first_imgMike Nicol’s crime novel Killer Countryhas received positive reviews.(Image: Mike Nicol) Author Margie Orford on the cover ofthe special crime issue of WordsEtc.(Image: Margie Orford)MEDIA CONTACTS • Helen HolyoakeBookEx+27 11 462 2302Chris ThurmanSouth Africans like to talk about crime. It creeps into conversations at dinner parties, in shebeens, on radio talk shows and in parliament.Perhaps it was only a matter of time, then, until all that talking fostered creative writing and reading – not just in newspaper and magazine articles or online, but in books. South Africa’s publishers, booksellers and literary communities are all in a stir over “crime lit”.Literary websites like Book SA and LitNet are dedicating an increasing proportion of their content to so-called krimis. Earlier this year, literary journal WordsEtc brought out a special issue on the phenomenon, guest edited by Joanne Hichens, herself a crime writer. The publication featured interviews with, among others, the local queen of crime fiction, Margie Orford.Most recently, the inaugural BookEx book fair in Johannesburg hosted CrimeWrite, the first festival of its kind in the country. Organiser Mike Nicol expressed some disappointment at the turnout, but affirmed nonetheless that the writers participating showed “they can deliver the goods … there is a great marketing opportunity here.”“Pulp fiction with hardboiled prose”Nicol, a self-confessed krimihead, is the doyen of the South African crime writing scene and its most ardent promoter. This is quite something for a man who used to feel only disdain for the genre.He describes his crime novels as “pulp fiction with hardboiled prose”, and is unashamed about the formulaic requirements of much popular writing – in particular, he is critical of “academics who haven’t yet got their heads around the idea that commercial fiction has a completely legitimate place in any society’s literary life”.In penning these words, Nicol no doubt had in mind a review of his book Killer Country by literary scholar Leon de Kock of Stellenbosch University. The debate amongst members of the Book SA community following this review demonstrated the false perception that professional academics look down from their ivory towers on popular books, their readers and their writers.De Kock’s review in fact praises Nicol’s writing, but poses some important questions nonetheless: what does it mean for a former writer of serious literary works to turn his hand to genre fiction? Is this a process of dumbing-down in order to gain as wide a readership as possible? And if so, what assumptions are being made about readers? More specifically, why is it that so many writers have, like Nicol, chosen to focus their careers on crime writing?These are important questions, particularly in a country such as South Africa. There are ethical implications to representing the phenomenon of crime in the pages of a book – not least because writing for entertainment and writing for edification are by no means mutually inclusive.This dilemma is linked to the problem of definition. What is crime writing? After all, you would be hard pressed to identify any South African book (including those by our Nobel Prize-winners) in which transgression of the law is not a central theme. As such, crime has always been pervasive in South African literature.A useful distinction can, however, be made between fiction and non-fiction crime writing. One of the panel discussions at the CrimeWrite festival included well-known non-fiction authors Peter Harris, Antony Altbeker, Martin Welz and Chris Marnewick – all of whom have written about true crime in earnest engagements with South Africa’s crime epidemic. For the most part, however, when people refer to crime writing they mean what Nicol himself calls “schlock fiction”. This is, more or less, writing according to a set of conventions already established by authors from countries where crime is not as serious a social problem as it is here.Vicarious gratificationThose who defend crime fiction in South Africa could present a moral case if they wished to: in a country where, all too often, justice does not take its course, krimis offer a kind of vicarious gratification. As Nicol admits, crime novels tend to conclude with the triumph of moral justice, if not of the justice system: they appeal to a reader’s “innate desire to have good stomp all over evil”.But it’s not that simple. Many crime novels, in true realist form, reject neat endings in which the goodies beat the baddies; moreover, it’s not always that easy to tell the good guys from the bad guys.“One of the things that attracted me to crime fiction,” adds Nicol, “is the moral ambiguity it creates. There are no angels.”Likewise, crime writers do not claim any moral high ground for themselves. That WordsEtc cover image of Margie Orford is suitably ambiguous: looking sombre as she pulls on a white glove, Orford could either be a detective about to get to work or a murderer about to commit a heinous crime.Quoting Raymond Chandler’s observation that “crime fiction is a parody of itself, as tongue-in-cheek as it gets”, Nicol suggests that krimis mock “the author, the novel and the reader. It’s a game. Crime fiction confronts serious social issues but simultaneously says, don’t take me seriously.”An entertaining reading experienceIndeed, there seems to be consensus among South Africa’s crime writers that their vocation is fun – just as they want the reading experience to be entertaining. Yet the awkward question remains: what happens when writing and reading pleasure involves voyeuristic violence? There are no clear answers.A glance at the promotion tables in local book retailers provides evidence enough that South African readers are not reluctant to buy crime fiction from international authors such as Stieg Larsson and Ruth Rendell. This would suggest that most consumers see krimis as a form of escapism, which may be one reason why they avoid locally-produced crime lit: it is simply too close to the bone.But the major reason is, unfortunately, that South Africans are generally still hesitant to spend their time and money on works by South African authors.As Nicol laments, “Often we need to be ratified by overseas publication before local readers will buy our books.”This trend is slowly being reversed, and more and more South African books are on the shelves. If South African crime writing does prove to be as popular as is hoped by local practitioners of the craft – from veterans such as Deon Meyer and Wessel Ebersohn to newcomers like Sara Lotz and Sifiso Mzobe – then it may well help to grow a reading culture across the country.The last word can be left to Nicol: “It’s not so much a matter of dumbing-down as a new kind of book being written. The high literature will remain but readers now have more choice when it comes to buying local fiction. The trick is to make them aware of that choice.”last_img read more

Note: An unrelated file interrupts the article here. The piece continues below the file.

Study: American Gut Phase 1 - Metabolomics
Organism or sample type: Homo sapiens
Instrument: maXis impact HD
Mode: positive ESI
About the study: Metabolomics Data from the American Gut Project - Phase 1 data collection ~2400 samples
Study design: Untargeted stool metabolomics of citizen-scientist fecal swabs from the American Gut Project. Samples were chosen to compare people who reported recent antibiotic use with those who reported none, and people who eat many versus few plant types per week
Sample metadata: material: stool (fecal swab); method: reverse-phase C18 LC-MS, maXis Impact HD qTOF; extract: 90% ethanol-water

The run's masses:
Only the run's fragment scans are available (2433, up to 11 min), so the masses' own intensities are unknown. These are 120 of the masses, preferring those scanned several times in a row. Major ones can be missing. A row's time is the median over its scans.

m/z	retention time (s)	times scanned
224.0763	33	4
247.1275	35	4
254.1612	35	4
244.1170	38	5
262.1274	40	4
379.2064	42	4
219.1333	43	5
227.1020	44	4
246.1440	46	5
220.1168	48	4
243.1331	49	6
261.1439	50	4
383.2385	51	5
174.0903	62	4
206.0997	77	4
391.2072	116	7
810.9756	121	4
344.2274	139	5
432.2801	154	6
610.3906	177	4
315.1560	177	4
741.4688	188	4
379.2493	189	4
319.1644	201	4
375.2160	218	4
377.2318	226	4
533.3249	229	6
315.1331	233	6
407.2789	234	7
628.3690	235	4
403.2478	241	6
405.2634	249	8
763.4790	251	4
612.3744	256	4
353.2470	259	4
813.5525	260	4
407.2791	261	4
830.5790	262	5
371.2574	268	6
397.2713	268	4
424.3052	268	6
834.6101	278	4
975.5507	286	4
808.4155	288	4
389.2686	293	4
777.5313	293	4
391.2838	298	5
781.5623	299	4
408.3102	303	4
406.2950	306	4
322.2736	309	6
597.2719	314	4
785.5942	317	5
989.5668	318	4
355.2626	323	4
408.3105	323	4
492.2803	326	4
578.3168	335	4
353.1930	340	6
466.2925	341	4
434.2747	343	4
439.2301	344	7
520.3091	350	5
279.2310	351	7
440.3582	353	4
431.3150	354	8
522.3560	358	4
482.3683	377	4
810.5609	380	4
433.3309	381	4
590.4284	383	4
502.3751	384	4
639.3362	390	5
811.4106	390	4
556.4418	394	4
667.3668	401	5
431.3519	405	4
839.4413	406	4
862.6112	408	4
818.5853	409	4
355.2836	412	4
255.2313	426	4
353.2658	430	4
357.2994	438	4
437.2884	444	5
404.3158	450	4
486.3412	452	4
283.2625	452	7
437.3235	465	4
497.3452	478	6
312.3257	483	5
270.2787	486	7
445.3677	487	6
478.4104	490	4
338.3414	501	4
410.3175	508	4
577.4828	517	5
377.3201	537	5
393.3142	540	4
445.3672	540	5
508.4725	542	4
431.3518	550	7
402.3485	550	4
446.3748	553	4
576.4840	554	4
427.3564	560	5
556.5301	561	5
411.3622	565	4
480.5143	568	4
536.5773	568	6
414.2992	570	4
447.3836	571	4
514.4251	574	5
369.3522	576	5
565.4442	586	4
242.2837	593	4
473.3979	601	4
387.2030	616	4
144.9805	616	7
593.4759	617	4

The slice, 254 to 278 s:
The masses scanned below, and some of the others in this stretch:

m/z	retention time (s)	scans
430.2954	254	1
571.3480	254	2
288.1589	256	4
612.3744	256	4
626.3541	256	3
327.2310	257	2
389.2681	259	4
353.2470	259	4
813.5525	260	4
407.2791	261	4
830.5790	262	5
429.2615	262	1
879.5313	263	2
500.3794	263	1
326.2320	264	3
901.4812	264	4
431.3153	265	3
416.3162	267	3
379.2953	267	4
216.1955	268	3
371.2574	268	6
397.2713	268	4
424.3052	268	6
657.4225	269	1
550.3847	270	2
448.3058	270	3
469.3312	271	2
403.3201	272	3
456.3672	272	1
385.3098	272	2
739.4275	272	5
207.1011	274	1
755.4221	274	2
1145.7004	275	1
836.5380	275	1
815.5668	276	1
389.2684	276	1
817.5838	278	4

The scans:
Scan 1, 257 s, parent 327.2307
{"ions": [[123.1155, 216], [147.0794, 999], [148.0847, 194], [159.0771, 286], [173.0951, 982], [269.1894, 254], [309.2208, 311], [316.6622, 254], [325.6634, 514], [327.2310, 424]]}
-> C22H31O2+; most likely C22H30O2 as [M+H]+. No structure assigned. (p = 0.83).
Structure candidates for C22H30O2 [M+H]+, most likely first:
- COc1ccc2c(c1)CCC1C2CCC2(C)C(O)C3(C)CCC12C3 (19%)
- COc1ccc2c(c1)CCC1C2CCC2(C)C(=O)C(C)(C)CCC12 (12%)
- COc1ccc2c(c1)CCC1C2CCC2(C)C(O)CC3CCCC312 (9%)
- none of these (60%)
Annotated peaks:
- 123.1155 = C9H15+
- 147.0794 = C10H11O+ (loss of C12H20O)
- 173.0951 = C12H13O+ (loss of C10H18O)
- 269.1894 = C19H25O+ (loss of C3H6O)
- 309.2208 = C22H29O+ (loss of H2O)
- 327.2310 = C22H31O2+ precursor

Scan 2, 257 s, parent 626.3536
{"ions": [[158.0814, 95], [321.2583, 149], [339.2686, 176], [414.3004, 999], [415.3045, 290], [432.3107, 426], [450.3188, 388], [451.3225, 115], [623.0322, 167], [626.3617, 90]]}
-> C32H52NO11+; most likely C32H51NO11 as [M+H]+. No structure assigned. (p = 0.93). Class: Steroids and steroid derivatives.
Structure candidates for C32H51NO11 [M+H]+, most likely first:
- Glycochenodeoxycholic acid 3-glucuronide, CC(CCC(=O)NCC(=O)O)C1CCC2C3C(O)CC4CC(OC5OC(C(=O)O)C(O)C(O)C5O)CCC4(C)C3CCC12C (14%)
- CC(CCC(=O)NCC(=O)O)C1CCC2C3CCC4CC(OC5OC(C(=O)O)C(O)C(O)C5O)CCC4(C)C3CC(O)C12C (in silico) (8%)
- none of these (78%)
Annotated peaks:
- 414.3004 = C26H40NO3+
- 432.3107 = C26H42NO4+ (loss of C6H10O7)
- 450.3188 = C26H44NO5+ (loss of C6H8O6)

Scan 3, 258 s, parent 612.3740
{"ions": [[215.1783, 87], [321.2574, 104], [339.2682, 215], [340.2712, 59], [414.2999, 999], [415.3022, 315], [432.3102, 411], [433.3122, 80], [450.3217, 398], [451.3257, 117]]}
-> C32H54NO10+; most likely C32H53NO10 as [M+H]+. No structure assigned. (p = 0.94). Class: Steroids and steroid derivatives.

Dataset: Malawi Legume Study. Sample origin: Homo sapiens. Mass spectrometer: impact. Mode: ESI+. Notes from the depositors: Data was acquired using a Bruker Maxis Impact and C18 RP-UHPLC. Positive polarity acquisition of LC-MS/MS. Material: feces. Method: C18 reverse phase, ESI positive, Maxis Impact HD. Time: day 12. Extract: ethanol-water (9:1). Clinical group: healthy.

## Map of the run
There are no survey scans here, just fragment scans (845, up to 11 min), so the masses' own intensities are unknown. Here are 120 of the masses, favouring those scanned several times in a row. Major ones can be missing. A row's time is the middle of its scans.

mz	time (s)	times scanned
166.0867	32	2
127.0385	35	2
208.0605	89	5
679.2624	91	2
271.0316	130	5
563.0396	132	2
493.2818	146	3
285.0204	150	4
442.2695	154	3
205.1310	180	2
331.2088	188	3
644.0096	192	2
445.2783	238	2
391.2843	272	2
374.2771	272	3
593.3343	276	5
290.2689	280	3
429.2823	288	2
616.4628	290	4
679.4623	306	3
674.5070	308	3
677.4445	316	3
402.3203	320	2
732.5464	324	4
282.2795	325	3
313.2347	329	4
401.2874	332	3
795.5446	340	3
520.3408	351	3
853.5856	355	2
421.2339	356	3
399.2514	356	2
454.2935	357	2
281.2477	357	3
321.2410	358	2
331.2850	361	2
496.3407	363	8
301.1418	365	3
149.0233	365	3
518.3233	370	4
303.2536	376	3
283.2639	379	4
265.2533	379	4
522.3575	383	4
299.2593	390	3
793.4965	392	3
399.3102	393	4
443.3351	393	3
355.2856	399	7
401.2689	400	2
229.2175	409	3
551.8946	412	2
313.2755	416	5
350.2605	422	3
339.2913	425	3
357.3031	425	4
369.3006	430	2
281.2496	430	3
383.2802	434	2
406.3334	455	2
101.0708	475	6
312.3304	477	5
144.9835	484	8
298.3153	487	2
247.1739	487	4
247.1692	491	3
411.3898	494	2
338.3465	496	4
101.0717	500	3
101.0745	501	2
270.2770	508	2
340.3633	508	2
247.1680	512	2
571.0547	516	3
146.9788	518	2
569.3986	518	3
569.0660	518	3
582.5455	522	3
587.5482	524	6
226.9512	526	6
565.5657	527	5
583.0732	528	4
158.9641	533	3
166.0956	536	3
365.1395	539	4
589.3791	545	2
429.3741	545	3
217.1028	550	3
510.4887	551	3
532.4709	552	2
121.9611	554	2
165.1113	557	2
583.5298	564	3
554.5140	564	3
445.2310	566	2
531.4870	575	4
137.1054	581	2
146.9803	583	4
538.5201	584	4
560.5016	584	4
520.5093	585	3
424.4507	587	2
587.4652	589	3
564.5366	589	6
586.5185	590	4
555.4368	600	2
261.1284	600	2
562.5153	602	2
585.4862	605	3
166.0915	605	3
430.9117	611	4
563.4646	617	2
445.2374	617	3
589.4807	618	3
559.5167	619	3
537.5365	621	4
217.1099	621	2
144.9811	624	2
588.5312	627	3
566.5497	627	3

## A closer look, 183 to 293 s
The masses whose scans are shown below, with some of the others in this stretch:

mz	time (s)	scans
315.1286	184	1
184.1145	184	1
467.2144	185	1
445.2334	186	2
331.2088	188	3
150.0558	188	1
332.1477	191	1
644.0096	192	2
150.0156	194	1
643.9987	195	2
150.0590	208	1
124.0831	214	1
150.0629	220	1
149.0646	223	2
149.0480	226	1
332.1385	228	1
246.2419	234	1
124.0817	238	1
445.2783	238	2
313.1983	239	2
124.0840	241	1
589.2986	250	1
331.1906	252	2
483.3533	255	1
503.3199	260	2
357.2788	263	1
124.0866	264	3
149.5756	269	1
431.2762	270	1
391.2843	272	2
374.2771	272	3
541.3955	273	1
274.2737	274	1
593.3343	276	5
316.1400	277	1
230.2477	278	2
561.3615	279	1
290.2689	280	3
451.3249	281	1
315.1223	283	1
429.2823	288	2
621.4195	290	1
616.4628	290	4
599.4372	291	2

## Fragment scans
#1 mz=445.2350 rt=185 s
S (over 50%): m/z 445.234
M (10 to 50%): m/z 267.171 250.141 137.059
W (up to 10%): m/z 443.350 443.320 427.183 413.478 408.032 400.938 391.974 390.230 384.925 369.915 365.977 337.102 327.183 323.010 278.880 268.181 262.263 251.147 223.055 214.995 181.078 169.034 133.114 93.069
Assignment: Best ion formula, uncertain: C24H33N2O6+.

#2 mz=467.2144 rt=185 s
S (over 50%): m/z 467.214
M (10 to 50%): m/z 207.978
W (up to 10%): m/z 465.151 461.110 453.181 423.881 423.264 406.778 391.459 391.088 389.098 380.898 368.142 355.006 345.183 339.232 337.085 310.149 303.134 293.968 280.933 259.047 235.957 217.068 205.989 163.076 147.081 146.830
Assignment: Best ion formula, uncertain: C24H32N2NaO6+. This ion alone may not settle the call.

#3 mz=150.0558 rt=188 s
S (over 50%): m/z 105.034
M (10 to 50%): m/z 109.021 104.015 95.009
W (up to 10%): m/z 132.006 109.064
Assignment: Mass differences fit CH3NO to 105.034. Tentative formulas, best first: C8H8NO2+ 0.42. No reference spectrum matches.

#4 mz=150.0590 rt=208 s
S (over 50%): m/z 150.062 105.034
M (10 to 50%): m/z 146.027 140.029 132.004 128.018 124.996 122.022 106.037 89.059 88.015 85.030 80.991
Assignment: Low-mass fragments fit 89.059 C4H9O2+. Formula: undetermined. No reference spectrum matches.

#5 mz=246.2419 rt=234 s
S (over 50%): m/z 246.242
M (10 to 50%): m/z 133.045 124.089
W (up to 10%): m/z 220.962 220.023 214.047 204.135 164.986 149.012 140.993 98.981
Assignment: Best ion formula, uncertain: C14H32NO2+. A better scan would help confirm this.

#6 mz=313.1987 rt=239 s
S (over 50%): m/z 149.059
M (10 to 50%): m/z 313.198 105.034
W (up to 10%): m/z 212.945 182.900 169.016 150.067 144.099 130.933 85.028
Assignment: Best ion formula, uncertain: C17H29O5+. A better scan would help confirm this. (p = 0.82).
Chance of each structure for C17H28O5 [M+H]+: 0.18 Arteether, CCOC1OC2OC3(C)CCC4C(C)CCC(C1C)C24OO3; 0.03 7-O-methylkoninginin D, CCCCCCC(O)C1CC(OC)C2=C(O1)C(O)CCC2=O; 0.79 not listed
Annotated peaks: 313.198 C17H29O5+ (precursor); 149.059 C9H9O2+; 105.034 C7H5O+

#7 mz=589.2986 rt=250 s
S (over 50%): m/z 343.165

first_imgWorking with a new director or DP can be a tricky process that takes some time to develop. Here are some filmmaking tips to help streamline that process, and to make sure your production is getting the most out of that relationship.Top image: Quentin Tarantino and Robert Richardson on the set of Kill Bill via The Red ListWith advancements in technology and professional production equipment constantly becoming more affordable, it seems that timelines (and usually budgets) for projects become smaller and smaller every year. This means that you have to work more efficiently — and as a solid team — to finish with a project that everyone can be proud of.One of the best ways to do this is to make sure that the director and the director of photography have a clear and singular vision for the execution of the project. Here are some suggestions for ways to make sure the two are in sync.Start With a LookbookAn example of a strong look – Blade Runner via Warner Bros.An image can be a hard thing to explain with words. One easy way to make sure that the visual style of a project is decided on and agreed upon is to begin the process with a lookbook. A lookbook is a collection of images that define the look and tone of the image that you’re going for.It can be any number of things… paintings, photographs, stills from another film, anything that is a representation of what you want to do visually. It helps to take notes on each image, so that you can reference what it is about that image specifically that will support your story/look.I prefer to use a cloud-based file storage service for creating lookbooks (Dropbox, Google Drive, etc). This way, while on set or scouting a location, you can always pull up the lookbook and effectively communicate a visual idea on the spot. Evan E. Richards runs a blog with a comprehensive selection of screengrabs of various films that’s a great resource for building a lookbook.Learn Their Process Early OnChristopher Nolan via Warner Bros.Everyone does things differently. Some directors will want to have a lot of involvement in how the image is created, down to the placement of the camera and focal length of the lens. Other directors aren’t interested in those details, and will fully look to the DP to deliver the look that they’re going for, with little to no direction otherwise.This needs to be discussed ahead of time. That bit of information will completely define the nature of the DP’s job on that project, and it can be different every time. It’s important for everyone to know their role on set, and for all expectations to be made perfectly clear before the production begins. Some of these topics are touched on in this Hollywood Reporter roundtable of Oscar-nominated directors discussing their craft. Get Everyone InvolvedRobert Elswit location scouting for Nightcrawler via ScreenDailyIt’s not acceptable to bring the DP in right before the shoot. The DP should be able to walk the locations well ahead of time, taking photos, looking for power (if needed), and getting an overall game plan on load-in and the plan of attack. This will make it easier for them to create lighting diagrams for each of the setups as well, which is a huge timesaver (and will also allow them to put together the gear list for the shoot). A great app for creating lighting diagrams is Shot Designer.It’s important to work together in creation of a shot list (check out the awesome Shot Lister app) and game plan for each shoot day based on the location scout. This should be done before anyone starts to put together a schedule, and (in most cases) before booking the talent.It is the director of photography’s job to know what time will work best for each location (sun through windows, sun positions for best backlight, etc). If they never get to see the locations, there’s no way that they can do their job. This is one of the most overlooked issues in low-budget productions.Keep an Open Line of CommunicationJeff Cronenweth discusses a Gone Girl scene with director David Fincher via 20th Century FoxThere’s always time to talk. No matter how short on time you are, it will almost always save you time if you stop to pull your DP or director aside and have a quick chat about what’s going on and (hopefully) figure out what isn’t working. Sometimes you just have to get away from the rest of the crew and actors to really get some real thinking done.When things are moving and decisions are constantly being made, it’s really easy to get in the swing of things and lose track of what’s actually going on. Always be asking yourself: Are we executing the plan? Am I supporting my colleagues process? Are we achieving the look that we laid out in the lookbook? And most importantly: Are we making something we’re all going to be proud of?If there is ever any doubt, pull your director or DP aside and figure out how you can fix it — and do it sooner than later.Know Your Role in the RelationshipDenis Villeneuve and Roger Deakins working together via Warner Bros.In the end a film can look lousy but work because of a great performance but not the other way round. That’s something always worth remembering. – Roger DeakinsOne thing a DP should always remember is the pecking order on set. The director is always in control. While filmmaking is a very collaborative process, it’s important that the DP keep the ultimate vision of the director and execution of the project at the front of their mind at all times. If you don’t watch out for it, ego can set in and arguments can begin because the DP wants or takes too much control.However, that works both ways. If the director isn’t assuming the lead role in the execution of the project in a way that cannot be questioned, someone else is going to have to step up to make sure the project is completed. There is an art to doing this in a way that gets the best work out of people, while also getting the best out of the project.When working quickly, and under stressful guidelines, these things can be a weak point in the hyper-sensitive ecosystem that film sets usually become. It’s important to be aware of everything, and everyone’s feelings, especially when it comes to the way that the director and the DP work together.Have any filmmaking tips for the community? Share them in the comments below!last_img read more